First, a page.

The Obama administration has complained to Russia about the harassment of its outspoken ambassador, who has confronted television news crews and taken to social media to raise suspicions that his cell phone and e-mail were being hacked.
"There's been a number of incidents since his arrival there that have caused us to have some concerns about his security and safety," State Department spokesman Mark Toner said Friday. "So as we would in following normal protocol, we've raised that with the government of Russia."
Toner said the concerns would be raised again in light of events Thursday involving Ambassador Michael McFaul, which prompted the State Department to leap to McFaul's defense for his use of Twitter as a communications tool.
McFaul had suggested in a message on the site that his e-mail was being hacked and his phone tapped.
At a Thursday briefing, Toner played down McFaul's message, saying it was a rhetorical question, not an accusation.
He also defended McFaul's and other U.S. ambassadors' use of Twitter for communicating with local citizens.
"These are ways for chiefs of mission to raise issues for discussion. They're directed at a broad number of followers to air these issues out, if you will. It's an informal way to communicate," Toner said, according to a transcript of the briefing.
Last week, McFaul suggested that his personal schedule was being leaked to the media, after journalists from a pro-Kremlin TV channel showed up at an unannounced meeting he attended with a human rights activist in Moscow.
"Everywhere I go NTV is there. Wonder who gives them my calendar? They wouldn't tell me," he wrote on Twitter. "Press has right to film me anywhere. But do they have a right to read my e-mail and listen to my phone?"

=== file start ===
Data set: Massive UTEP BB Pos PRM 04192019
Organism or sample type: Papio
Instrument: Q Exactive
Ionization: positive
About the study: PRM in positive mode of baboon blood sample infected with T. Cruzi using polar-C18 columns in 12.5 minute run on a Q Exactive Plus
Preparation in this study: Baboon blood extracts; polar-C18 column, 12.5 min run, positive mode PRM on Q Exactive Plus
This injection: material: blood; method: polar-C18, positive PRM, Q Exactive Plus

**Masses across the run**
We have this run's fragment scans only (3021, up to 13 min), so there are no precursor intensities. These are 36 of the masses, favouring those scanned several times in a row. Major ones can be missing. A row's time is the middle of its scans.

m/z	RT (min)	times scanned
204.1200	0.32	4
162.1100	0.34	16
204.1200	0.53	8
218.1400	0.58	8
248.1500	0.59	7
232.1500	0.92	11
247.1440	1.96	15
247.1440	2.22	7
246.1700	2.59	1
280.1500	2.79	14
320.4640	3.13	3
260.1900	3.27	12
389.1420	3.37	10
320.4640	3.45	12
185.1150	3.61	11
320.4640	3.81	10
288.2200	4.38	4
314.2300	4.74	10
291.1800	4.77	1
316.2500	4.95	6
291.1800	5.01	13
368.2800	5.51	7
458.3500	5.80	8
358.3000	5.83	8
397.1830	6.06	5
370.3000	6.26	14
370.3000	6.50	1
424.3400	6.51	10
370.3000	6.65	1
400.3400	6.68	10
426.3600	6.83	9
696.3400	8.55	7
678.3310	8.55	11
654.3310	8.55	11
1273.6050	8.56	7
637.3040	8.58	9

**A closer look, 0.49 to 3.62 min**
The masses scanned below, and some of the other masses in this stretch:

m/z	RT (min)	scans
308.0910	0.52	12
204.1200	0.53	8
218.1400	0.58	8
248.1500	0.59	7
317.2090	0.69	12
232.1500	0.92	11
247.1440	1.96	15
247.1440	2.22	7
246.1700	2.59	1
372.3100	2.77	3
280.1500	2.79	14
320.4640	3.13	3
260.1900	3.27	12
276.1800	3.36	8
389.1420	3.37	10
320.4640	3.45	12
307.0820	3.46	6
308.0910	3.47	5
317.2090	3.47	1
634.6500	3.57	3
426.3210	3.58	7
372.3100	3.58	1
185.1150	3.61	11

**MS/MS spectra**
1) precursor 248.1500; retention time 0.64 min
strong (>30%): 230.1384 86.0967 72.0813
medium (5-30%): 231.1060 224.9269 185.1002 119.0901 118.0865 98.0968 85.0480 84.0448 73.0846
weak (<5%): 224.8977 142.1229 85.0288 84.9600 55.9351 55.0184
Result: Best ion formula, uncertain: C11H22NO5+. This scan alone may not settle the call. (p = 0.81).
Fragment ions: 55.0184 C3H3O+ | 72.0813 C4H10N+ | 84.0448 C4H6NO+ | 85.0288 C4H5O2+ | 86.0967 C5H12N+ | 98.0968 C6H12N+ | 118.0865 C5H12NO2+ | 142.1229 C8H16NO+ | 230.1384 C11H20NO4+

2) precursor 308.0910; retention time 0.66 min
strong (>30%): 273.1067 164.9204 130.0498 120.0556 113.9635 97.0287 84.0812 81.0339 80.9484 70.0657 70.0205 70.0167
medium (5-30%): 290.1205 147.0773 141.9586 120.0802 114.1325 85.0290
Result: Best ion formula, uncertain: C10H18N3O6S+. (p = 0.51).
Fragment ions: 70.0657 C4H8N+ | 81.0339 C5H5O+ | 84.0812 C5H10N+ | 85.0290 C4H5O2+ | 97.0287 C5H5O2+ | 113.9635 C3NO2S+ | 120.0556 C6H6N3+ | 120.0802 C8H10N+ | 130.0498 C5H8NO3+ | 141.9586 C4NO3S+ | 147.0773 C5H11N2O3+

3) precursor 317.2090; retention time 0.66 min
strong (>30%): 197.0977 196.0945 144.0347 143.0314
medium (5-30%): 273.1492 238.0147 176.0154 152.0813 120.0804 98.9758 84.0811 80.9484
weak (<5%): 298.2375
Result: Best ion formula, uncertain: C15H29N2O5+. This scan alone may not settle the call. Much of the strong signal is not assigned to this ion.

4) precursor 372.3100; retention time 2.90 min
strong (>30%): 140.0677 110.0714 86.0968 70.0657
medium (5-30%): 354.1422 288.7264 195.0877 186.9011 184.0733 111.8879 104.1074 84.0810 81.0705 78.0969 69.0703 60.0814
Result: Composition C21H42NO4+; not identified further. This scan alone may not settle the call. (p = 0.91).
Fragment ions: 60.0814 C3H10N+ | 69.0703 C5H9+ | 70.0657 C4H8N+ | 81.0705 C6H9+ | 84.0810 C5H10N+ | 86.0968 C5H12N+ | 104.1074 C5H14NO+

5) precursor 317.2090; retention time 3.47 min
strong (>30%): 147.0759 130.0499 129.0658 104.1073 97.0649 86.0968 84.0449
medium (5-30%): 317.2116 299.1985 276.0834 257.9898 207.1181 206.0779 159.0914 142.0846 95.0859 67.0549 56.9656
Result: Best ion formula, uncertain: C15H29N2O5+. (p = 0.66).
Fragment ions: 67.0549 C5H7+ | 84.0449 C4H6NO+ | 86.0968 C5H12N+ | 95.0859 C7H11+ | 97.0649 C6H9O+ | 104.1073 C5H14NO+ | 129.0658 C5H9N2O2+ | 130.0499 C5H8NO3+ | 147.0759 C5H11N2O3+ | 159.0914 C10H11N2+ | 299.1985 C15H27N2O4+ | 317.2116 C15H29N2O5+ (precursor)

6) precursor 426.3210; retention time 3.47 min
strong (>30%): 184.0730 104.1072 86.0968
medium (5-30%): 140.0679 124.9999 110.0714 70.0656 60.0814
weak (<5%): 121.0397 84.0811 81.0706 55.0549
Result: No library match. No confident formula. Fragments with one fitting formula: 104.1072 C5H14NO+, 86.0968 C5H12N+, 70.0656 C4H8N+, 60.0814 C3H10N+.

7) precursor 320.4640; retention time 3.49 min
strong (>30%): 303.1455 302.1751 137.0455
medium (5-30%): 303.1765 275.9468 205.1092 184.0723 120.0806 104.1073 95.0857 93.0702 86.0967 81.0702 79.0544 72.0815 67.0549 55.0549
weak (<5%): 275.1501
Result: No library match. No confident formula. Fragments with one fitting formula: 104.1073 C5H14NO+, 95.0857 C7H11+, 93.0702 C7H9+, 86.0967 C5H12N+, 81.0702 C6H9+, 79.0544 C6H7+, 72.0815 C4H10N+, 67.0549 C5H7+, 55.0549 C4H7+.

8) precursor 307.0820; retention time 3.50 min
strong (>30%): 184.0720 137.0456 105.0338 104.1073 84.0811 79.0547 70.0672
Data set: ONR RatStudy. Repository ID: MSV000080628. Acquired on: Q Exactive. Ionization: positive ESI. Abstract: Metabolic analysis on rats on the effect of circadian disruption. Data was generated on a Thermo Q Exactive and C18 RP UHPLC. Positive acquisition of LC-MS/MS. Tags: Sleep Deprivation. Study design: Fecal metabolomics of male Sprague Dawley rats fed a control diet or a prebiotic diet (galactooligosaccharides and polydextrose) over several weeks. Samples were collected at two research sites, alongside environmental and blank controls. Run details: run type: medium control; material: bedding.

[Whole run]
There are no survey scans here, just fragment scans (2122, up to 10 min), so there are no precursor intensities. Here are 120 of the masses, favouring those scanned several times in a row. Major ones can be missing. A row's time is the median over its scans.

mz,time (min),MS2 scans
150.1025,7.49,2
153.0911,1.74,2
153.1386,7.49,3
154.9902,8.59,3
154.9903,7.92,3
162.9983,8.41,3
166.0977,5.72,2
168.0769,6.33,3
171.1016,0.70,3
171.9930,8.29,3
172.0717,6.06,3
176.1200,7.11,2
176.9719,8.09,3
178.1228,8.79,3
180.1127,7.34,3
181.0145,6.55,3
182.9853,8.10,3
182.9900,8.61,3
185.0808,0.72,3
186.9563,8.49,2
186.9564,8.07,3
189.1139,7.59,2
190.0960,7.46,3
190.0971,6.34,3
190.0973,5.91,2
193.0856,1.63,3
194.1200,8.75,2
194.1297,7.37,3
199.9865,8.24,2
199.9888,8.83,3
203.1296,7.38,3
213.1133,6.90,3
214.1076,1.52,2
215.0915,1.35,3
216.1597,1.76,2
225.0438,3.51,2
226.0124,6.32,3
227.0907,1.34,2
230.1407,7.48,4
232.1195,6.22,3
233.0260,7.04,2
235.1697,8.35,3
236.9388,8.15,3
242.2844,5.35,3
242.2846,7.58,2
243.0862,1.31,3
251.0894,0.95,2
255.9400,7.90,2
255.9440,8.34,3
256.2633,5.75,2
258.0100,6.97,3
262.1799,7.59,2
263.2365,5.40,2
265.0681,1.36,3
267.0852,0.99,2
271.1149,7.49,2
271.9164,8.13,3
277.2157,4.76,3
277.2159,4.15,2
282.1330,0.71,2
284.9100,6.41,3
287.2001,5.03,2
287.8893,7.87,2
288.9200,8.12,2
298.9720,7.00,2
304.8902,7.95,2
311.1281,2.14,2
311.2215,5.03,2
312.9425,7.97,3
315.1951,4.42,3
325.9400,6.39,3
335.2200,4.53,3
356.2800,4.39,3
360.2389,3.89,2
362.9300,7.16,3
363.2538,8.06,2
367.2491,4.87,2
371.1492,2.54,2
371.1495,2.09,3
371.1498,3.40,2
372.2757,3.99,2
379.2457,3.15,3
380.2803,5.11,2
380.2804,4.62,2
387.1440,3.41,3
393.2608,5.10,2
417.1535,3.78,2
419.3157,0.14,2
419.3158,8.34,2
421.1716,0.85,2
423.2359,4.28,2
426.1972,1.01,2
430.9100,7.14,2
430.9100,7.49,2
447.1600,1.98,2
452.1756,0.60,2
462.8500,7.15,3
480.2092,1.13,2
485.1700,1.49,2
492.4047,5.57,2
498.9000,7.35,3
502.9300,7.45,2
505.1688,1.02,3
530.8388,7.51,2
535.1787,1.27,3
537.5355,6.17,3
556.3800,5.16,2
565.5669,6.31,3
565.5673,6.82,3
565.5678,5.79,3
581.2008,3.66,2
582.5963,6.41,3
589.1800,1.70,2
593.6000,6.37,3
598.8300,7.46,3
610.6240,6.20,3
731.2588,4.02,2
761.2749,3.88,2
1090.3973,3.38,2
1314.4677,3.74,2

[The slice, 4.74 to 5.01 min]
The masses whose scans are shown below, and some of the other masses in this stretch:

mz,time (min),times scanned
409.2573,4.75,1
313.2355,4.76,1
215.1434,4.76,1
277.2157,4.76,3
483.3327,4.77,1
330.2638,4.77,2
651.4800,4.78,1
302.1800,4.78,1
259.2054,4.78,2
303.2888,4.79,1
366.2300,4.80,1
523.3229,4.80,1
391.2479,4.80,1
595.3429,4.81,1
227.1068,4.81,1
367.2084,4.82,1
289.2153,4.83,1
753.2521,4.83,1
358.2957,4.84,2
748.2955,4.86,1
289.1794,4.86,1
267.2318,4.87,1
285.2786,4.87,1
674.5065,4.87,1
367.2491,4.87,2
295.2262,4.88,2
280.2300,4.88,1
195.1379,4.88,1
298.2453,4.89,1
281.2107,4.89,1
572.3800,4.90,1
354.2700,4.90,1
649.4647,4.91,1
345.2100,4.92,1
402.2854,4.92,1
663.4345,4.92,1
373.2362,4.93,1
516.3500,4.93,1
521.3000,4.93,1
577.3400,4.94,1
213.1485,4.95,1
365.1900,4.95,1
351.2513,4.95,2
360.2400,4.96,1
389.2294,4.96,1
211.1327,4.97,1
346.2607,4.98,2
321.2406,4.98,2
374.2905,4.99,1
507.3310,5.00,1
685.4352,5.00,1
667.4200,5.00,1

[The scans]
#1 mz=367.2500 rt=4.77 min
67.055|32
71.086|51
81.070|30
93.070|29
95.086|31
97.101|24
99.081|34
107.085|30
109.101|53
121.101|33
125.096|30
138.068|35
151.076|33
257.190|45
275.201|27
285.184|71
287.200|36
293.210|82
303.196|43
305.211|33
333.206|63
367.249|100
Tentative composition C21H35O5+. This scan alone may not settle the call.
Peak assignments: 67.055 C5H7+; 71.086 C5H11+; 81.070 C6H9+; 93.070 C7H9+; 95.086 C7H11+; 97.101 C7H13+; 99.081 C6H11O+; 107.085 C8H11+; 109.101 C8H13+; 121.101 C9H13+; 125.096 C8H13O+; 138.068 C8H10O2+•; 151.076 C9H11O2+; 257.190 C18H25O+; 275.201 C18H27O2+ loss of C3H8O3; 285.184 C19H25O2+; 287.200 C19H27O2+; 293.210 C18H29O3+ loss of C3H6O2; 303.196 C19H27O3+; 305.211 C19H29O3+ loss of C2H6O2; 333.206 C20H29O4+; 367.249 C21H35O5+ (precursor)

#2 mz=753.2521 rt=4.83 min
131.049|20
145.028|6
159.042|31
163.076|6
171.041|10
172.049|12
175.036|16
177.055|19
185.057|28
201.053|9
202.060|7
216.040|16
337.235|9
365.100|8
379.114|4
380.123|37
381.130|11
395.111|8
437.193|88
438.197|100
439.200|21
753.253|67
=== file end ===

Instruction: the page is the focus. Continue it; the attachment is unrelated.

McFaul returned to Twitter on Friday morning for an exchange in English in which he answered questions about the impromptu interview with NTV, which the channel aired Thursday. The U.S. ambassador said he had been nervous during the interview and misspoke "in bad Russian" when he had apparently called Russia "wild."
"Just watched NTV," McFaul wrote. "Did not mean to say 'wild country.' Meant to say NTV actions 'wild.' I greatly respect Russia."
In response to a question about why he was nervous when speaking with NTV journalists, McFaul said there were also people in military dress present.
"Were not just journalists there. Were men in military uniform. People with posters. All strange for me. Learning," he wrote.
Then he engaged in a back and forth about the situation with Twitter user @prostitutkamila.
The State Department had no comment on McFaul's choice of Twitter conversation partners.
Shortly after taking up his post, Channel One aired a program describing McFaul as a "specialist in the promotion of democracy" who came to Russia to organize "a revolution."